Changing face of marketing. A phase unchanged from 1964 to 2014, or an eternal truism?
The best thing about sharing on social networks is that you get to have your bread and eat it too – and without nothing to lose for you, share it with others. Or it may never have been yours – and yet, you can still share it freely. Thanks to such sharing, I found myself reading an article “The changing face of marketing” from the McKinsey Quarterly that made me think about the ideas of truism and timelessness – as a way to avoid obsolescence.
noun: truism; plural noun: truisms
- a proposition that states nothing beyond what is implied by any of its terms
- a statement that is obviously true and says nothing new or interesting
The article opened with a truism “Change is the dominant fact of life.” A quick glance and I inferred that the author like most McKinsey consultants makes a cogent argument that marketing will be impacted by six broad trends and then tries to scare the living daylights out of you – which is how a good management consultant or guru is trained to pander his or her “vapor” wares.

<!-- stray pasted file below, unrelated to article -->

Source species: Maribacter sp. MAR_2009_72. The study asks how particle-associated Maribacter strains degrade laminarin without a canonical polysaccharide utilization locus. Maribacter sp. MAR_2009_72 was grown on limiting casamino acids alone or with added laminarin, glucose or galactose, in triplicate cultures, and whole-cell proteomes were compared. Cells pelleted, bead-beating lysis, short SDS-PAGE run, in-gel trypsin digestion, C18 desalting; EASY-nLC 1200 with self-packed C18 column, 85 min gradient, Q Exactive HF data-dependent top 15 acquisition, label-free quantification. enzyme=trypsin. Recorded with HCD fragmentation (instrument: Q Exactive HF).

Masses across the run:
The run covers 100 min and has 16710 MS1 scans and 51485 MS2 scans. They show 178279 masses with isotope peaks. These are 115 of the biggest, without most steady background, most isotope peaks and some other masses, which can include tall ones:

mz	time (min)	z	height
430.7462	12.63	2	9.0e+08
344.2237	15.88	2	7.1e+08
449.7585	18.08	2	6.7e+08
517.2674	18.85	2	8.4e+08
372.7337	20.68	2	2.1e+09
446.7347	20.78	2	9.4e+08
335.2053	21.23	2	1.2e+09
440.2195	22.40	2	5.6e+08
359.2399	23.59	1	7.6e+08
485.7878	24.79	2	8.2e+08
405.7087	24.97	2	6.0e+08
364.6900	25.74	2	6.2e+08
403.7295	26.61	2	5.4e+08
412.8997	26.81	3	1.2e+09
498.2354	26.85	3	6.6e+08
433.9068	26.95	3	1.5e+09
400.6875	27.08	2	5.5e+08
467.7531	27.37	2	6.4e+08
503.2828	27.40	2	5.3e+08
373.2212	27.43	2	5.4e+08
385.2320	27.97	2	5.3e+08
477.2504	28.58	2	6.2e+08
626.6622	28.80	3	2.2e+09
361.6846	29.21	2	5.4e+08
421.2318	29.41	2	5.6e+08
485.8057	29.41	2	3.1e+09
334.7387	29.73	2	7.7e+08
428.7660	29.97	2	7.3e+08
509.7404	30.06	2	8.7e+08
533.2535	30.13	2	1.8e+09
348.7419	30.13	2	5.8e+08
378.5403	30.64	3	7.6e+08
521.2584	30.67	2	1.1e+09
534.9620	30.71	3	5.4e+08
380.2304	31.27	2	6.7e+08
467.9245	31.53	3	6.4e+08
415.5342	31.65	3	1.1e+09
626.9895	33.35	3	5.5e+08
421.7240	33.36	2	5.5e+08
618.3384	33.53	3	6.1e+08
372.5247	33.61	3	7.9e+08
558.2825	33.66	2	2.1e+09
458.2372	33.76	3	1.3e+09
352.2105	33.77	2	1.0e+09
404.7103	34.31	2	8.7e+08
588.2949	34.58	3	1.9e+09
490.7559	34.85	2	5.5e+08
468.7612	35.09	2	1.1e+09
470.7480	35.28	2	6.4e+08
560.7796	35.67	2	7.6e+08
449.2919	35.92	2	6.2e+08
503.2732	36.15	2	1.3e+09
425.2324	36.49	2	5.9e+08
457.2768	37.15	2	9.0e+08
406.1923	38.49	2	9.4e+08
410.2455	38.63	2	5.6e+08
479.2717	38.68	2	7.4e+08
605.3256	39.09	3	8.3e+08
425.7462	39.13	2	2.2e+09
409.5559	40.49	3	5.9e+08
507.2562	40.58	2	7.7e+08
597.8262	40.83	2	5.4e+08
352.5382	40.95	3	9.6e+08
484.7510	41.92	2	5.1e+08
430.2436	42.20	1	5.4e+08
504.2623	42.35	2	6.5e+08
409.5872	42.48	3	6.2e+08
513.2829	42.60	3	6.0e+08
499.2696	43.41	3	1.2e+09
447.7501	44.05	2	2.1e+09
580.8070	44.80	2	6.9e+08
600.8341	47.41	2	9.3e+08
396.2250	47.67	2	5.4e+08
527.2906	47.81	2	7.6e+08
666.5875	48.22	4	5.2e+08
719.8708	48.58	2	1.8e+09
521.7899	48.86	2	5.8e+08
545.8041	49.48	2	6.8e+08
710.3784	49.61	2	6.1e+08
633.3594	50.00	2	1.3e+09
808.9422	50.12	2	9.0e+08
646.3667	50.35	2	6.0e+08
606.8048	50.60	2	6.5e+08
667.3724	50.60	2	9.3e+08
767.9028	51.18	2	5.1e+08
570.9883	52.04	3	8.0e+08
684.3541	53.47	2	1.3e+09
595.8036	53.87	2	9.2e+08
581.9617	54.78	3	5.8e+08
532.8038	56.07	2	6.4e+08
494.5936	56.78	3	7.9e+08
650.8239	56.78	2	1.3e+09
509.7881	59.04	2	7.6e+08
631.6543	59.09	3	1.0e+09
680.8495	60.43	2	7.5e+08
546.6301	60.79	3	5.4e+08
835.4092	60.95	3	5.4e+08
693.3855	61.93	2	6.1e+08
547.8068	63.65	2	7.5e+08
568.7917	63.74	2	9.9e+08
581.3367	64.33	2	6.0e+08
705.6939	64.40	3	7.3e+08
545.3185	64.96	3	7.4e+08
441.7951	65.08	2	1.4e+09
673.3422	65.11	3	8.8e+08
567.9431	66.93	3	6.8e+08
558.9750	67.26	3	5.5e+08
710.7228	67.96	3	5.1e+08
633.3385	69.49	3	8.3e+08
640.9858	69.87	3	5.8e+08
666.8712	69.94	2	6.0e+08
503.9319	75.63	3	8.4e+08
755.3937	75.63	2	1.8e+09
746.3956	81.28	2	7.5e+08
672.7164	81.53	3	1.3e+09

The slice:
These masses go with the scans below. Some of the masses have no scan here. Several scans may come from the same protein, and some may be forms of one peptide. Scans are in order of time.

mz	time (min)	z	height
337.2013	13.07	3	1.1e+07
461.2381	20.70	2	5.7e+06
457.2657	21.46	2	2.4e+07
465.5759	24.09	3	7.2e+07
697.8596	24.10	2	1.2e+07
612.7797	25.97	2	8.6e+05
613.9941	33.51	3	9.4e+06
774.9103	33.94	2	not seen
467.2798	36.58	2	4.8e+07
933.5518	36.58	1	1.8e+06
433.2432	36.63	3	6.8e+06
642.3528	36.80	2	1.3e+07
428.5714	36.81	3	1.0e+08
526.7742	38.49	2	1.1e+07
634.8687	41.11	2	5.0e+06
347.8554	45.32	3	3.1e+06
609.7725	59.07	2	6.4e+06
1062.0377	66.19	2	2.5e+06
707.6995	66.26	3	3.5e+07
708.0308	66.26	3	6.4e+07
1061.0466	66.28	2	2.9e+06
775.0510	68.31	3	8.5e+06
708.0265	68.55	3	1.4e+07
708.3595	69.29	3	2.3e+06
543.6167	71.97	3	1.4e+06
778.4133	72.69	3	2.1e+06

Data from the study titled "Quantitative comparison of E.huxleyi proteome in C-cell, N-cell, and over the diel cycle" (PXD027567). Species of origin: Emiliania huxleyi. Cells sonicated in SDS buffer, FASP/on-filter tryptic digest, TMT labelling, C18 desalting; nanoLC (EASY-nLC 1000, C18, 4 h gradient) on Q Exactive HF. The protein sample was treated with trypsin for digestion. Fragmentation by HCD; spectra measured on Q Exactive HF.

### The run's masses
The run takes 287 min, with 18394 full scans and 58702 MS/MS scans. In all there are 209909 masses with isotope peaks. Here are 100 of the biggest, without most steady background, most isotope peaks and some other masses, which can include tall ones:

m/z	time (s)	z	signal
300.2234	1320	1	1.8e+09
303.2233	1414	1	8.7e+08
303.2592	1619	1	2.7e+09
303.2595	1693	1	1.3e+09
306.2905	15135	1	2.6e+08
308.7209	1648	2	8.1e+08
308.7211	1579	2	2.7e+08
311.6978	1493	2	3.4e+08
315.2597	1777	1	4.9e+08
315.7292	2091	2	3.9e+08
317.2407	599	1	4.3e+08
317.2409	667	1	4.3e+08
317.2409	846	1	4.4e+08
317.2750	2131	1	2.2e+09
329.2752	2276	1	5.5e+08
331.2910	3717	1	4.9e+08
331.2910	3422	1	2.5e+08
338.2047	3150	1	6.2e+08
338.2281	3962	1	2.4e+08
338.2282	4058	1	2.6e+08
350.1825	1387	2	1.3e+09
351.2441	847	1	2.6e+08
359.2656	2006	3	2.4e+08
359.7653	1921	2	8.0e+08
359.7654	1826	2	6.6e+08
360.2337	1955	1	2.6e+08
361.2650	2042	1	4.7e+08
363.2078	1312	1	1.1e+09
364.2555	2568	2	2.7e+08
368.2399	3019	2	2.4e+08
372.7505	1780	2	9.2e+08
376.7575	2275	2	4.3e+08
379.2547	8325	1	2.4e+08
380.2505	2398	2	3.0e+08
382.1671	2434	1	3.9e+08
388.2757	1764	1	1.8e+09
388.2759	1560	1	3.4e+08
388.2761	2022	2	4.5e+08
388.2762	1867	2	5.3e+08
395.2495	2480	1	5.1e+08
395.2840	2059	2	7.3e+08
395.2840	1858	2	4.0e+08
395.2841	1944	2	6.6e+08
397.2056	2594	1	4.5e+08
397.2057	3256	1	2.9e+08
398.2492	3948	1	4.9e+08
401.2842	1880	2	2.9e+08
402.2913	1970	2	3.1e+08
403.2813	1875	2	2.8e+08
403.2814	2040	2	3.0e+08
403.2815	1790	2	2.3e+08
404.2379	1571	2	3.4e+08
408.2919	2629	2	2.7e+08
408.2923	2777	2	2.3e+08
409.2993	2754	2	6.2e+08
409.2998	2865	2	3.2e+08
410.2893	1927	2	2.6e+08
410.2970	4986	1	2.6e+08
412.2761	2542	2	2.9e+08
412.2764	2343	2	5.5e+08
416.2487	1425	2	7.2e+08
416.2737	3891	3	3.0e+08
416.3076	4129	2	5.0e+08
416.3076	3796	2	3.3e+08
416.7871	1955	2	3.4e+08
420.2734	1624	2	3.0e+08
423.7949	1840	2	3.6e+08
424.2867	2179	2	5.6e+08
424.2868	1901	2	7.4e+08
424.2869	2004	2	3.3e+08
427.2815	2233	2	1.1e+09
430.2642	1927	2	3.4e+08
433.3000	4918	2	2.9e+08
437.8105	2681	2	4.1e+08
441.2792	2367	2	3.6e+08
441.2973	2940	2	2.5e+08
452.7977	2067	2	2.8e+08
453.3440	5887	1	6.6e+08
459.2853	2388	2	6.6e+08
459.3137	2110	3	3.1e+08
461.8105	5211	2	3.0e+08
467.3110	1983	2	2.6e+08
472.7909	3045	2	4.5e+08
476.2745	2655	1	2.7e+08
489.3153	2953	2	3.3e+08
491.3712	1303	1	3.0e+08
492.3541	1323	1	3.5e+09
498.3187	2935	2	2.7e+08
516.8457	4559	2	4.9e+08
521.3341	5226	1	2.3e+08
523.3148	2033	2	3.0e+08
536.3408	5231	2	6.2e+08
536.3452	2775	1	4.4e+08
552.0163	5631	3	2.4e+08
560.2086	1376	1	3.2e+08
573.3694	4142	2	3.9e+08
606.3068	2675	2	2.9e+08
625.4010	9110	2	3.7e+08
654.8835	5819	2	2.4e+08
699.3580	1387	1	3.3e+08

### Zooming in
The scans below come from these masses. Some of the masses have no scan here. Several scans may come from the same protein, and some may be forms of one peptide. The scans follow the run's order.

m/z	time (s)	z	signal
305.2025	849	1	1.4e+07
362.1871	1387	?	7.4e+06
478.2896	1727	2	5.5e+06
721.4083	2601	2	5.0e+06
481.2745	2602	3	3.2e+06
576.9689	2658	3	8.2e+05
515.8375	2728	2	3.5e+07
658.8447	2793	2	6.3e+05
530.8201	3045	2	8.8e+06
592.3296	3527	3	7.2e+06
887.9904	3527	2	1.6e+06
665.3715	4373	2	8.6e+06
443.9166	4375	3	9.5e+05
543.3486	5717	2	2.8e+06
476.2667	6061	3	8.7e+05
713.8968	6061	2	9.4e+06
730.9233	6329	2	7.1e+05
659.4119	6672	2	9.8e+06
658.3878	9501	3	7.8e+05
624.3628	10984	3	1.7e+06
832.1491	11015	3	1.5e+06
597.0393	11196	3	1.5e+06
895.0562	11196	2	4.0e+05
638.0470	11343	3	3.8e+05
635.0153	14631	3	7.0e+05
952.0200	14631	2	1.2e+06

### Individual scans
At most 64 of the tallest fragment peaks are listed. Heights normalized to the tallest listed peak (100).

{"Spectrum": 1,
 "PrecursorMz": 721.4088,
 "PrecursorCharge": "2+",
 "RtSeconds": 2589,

Today’s chief executive faces a baffling dilemma. Change gets costlier every day; yet not changing can be costlier still.
A logical and well-constructed narrative aptly supported with examples or anecdotes stop me from giving up on the article despite its length. There was nothing disagreeable or disputable about the six trends that I capture in this graphic but the entire article felt like that opening line, a set of eternaltruisms.
Only when I reached the end of the article and read about the author, did it dawn on me that this changing face of marketing was painted 50 years ago. The date was staring in the face at the top along with many references in the text – but I was skimming for the ideas more than reading for the details.
Surprisingly, the ideas from then are just as relevant to marketing and marketers today in 2014 – as they were 50 years ago.
We give it different names – digital, data-driven, mass personalization, next best action, insights-driven selling, etc. Newer or a longer list of unnecessary buzzwords and jargon-speak – compared to the McKinsey article from the 1960s with six simple ideas that in spirit remains just as relevant today.
Despite the changing face and phases of marketing, have the fundamentals of marketing not changed in 50 years?
And in the context of my previous post about industries and professions becoming obsolete, does McKinsey show us a model for longevity – truisms – or the way to build a business around them.
Agree with this view or disagree, add your perspectives or thoughts in the spirit of social sharing.